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Decision-making using a power of attorney

The time may come when you need to make financial decisions on behalf of a parent as the Enduring Power of Attorney (EPoA). Is this an honour or a burden? It can be both, so the person taking on the role needs to understand both the legal obligations as well as family responsibilities.

Making decisions using an EPoA

A power of attorney is given the authority to make decisions and authorise transactions in relation to property and financial affairs. If it is an enduring power, this authority remains effective even after the donor has lost mental capacity - most important for an older person.

If you have been asked to take on this role, before authorising any transactions you need to ensure you:

  • Act in the interests of the donor, and not your own interests
  • Place yourself in the shoes of the donor and determine what decisions they would make
  • Avoid conflicts of interest
  • Keep your own assets separate from the assets that you are managing for the donor, and
  • Keep accurate records of all actions taken and how you made decisions.

It is important that you can clearly demonstrate that every transaction is in the donor's best interest. For example, you can't just help yourself to an early inheritance, even if Mum or Dad are now in aged care and all their bills are paid. It is still their money, and it might be difficult to show that distributing money to yourself and your siblings is in the best interest of your parents.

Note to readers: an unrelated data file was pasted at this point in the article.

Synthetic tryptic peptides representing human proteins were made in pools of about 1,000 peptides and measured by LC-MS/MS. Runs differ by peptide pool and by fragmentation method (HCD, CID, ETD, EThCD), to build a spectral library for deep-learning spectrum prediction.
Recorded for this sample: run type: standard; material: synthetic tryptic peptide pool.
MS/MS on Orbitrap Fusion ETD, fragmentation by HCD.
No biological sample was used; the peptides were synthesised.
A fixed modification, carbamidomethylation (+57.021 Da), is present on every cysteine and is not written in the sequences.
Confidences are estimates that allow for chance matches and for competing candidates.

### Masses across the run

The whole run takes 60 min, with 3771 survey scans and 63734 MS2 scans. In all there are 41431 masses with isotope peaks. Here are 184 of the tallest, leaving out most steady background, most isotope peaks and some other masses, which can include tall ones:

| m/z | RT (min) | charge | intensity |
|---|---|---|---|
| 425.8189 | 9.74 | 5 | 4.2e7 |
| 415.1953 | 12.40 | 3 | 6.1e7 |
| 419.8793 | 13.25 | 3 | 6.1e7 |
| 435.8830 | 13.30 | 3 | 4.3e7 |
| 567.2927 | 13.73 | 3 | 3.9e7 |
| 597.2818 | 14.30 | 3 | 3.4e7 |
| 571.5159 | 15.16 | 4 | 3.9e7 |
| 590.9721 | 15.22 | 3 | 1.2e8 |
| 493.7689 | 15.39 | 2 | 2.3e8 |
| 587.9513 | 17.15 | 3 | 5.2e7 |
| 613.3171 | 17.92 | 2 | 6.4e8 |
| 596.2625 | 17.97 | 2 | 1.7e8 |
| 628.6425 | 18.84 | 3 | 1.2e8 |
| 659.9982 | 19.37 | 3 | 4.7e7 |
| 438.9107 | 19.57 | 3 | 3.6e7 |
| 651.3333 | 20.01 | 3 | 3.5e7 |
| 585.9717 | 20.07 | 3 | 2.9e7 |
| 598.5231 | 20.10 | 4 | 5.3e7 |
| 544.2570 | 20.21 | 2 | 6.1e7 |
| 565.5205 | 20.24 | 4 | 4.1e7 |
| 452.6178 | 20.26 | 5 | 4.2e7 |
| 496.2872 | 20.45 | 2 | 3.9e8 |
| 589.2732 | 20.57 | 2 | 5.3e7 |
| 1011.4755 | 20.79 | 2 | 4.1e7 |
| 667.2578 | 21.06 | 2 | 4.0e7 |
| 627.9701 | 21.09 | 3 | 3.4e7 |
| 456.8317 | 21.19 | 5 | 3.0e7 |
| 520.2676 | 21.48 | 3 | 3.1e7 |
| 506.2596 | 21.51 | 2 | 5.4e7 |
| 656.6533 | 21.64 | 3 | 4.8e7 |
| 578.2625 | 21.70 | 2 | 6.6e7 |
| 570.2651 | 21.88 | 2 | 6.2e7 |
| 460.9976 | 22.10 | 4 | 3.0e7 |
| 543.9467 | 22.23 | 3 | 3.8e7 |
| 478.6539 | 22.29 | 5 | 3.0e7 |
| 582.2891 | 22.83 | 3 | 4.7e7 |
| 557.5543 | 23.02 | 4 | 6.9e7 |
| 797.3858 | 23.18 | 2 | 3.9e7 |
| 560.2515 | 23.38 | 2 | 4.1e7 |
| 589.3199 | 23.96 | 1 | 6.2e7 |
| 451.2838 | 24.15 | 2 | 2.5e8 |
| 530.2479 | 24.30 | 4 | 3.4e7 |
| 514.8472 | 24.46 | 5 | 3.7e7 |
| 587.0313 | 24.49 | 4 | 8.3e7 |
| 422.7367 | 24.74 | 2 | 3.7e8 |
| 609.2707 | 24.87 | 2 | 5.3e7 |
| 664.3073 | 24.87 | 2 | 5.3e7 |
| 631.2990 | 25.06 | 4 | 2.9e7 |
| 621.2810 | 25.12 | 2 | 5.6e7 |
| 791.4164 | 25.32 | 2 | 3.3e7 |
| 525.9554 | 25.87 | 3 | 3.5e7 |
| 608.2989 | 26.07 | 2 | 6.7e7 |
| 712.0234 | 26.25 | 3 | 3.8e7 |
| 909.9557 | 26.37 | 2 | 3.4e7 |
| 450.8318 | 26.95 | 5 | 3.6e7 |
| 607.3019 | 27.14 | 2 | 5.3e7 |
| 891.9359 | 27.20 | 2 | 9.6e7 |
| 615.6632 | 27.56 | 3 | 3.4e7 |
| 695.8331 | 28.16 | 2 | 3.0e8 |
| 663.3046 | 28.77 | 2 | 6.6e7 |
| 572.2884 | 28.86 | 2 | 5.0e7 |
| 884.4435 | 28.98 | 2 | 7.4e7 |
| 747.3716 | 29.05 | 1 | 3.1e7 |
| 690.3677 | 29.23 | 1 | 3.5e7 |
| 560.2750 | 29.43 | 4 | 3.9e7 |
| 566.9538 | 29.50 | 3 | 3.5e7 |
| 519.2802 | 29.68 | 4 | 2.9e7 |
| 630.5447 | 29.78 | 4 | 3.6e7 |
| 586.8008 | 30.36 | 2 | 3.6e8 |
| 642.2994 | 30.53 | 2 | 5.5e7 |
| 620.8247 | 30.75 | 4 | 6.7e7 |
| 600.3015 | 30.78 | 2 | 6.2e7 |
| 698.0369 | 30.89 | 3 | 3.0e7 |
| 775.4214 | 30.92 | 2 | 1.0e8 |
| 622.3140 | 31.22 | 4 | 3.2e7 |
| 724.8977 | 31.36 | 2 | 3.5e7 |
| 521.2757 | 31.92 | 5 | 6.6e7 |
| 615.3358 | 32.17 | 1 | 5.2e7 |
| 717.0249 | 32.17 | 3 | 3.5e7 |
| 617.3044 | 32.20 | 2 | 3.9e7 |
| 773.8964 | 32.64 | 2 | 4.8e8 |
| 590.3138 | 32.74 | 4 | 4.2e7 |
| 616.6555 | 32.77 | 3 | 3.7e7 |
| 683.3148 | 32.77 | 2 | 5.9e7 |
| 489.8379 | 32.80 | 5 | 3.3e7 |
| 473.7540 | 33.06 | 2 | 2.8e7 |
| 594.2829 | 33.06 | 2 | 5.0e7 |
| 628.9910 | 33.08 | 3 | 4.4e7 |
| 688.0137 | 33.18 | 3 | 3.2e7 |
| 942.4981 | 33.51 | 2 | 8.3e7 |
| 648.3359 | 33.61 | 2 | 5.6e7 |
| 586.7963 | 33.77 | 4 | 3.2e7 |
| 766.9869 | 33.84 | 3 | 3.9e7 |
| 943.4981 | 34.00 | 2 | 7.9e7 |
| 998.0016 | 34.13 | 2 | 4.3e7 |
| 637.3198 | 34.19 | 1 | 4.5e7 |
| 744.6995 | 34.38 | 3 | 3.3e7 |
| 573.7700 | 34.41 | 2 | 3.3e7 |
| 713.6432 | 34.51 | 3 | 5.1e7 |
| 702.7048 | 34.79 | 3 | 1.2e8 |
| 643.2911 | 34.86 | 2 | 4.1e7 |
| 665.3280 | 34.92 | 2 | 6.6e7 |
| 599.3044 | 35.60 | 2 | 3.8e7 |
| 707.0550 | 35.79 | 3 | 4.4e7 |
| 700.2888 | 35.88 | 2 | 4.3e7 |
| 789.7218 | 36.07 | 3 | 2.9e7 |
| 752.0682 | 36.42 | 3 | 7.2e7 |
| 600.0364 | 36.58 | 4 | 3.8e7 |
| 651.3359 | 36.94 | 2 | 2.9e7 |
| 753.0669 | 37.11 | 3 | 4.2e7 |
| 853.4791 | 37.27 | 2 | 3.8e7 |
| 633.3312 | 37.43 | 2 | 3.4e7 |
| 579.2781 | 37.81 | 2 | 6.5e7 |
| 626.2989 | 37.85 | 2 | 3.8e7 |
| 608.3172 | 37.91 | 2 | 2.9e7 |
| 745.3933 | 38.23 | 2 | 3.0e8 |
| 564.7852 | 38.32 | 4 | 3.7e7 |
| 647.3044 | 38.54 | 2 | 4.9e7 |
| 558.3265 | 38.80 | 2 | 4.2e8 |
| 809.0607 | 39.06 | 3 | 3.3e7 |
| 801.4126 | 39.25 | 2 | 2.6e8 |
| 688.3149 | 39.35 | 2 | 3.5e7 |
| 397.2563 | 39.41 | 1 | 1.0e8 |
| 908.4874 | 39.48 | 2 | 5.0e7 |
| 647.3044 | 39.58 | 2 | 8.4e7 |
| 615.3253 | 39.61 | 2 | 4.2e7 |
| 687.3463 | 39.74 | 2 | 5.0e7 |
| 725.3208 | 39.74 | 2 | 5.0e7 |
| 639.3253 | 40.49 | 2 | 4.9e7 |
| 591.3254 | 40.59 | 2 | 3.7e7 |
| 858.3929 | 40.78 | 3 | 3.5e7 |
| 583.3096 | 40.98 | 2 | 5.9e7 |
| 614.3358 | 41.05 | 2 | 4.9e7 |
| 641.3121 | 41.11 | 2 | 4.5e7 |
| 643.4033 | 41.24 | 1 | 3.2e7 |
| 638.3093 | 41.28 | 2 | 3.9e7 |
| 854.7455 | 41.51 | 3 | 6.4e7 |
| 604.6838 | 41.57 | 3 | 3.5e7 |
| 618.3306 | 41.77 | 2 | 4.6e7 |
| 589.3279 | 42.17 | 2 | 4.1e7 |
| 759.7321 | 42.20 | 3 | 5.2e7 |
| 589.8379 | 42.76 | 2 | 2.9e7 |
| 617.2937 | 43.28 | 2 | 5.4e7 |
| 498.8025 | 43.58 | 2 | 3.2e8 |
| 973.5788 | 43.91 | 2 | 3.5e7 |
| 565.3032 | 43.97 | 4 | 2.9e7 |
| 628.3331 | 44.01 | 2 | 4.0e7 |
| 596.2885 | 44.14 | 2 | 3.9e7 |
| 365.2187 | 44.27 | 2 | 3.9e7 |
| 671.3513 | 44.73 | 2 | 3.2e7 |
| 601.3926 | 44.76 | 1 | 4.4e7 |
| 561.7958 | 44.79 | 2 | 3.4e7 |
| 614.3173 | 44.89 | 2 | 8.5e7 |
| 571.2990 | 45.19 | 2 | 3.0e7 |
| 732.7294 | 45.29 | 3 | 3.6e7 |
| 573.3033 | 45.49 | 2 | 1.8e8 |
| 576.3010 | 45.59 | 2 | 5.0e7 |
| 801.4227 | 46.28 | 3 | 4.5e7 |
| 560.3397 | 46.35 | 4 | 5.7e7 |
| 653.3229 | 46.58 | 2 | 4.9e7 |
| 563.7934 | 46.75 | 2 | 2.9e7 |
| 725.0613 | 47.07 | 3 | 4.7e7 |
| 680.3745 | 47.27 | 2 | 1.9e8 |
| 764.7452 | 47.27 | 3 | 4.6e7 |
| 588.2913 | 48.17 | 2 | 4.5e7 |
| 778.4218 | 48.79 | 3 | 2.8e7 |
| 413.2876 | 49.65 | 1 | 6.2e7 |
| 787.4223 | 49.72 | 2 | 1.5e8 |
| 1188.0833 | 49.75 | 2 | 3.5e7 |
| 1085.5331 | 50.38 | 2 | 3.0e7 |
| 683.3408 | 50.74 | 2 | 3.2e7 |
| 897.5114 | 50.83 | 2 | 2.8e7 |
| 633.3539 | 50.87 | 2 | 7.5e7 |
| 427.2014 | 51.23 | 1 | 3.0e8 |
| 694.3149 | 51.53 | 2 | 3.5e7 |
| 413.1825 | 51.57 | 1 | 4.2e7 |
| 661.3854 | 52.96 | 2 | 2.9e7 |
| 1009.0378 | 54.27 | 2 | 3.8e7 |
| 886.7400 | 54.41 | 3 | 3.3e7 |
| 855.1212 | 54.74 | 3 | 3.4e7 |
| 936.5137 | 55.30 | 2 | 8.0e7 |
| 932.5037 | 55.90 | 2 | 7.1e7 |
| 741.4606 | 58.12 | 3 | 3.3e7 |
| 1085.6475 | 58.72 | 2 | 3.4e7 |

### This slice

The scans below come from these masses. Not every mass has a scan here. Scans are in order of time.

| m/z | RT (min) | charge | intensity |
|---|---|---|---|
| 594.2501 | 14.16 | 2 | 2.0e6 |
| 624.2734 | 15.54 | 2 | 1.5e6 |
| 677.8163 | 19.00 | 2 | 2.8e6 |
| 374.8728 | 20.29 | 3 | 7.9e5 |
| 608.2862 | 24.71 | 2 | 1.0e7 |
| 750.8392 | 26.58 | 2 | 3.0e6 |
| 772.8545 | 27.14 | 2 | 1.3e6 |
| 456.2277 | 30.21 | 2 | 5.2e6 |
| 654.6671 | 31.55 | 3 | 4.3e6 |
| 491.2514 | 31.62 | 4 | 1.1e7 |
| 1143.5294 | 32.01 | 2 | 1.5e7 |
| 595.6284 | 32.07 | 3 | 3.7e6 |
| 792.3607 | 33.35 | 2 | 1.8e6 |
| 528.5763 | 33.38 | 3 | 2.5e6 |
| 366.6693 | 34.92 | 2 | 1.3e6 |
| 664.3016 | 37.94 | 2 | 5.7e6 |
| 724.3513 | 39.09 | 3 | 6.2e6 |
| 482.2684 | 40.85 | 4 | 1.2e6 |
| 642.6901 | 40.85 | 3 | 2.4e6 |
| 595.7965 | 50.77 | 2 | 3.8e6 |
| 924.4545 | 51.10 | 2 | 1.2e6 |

If you can't see a problem, just remember, there are very few families that don't have a disagreement over a parent's estate - even if it is just who will inherit a sentimental ornament. Beneficiaries of the estate could potentially take legal action against an EPoA if they don't believe transactions were appropriate. If this occurs, you might be pleased that you kept good records.

However, if you used an enduring power of attorney to make early inheritance gifts to yourself or other selected family members, this might leave you exposed to legal action from an aggrieved beneficiary - and if you lose, you could be personally liable to repay the money to the estate.

Choosing the right person

When making the decision of who to appoint as your enduring power of attorney give it careful consideration. If you nominate more than one person, first think about how well they get along and whether they will be able to agree and make decisions.

Seeking legal advice to draw up your power of attorney documents may cost a bit more, but it may be money well spent to avoid family conflicts and misuse of the powers. 

Call us today on 1300 127 284 to discuss.

Factual Advice Warning: Any information provided in this website is purely factual in nature and does not take into account your personal objectives, situation or needs. The information is objectively ascertainable and is not intended to imply any recommendation or opinion. This does not constitute financial product advice under the Corporations Act 2001 (Cth).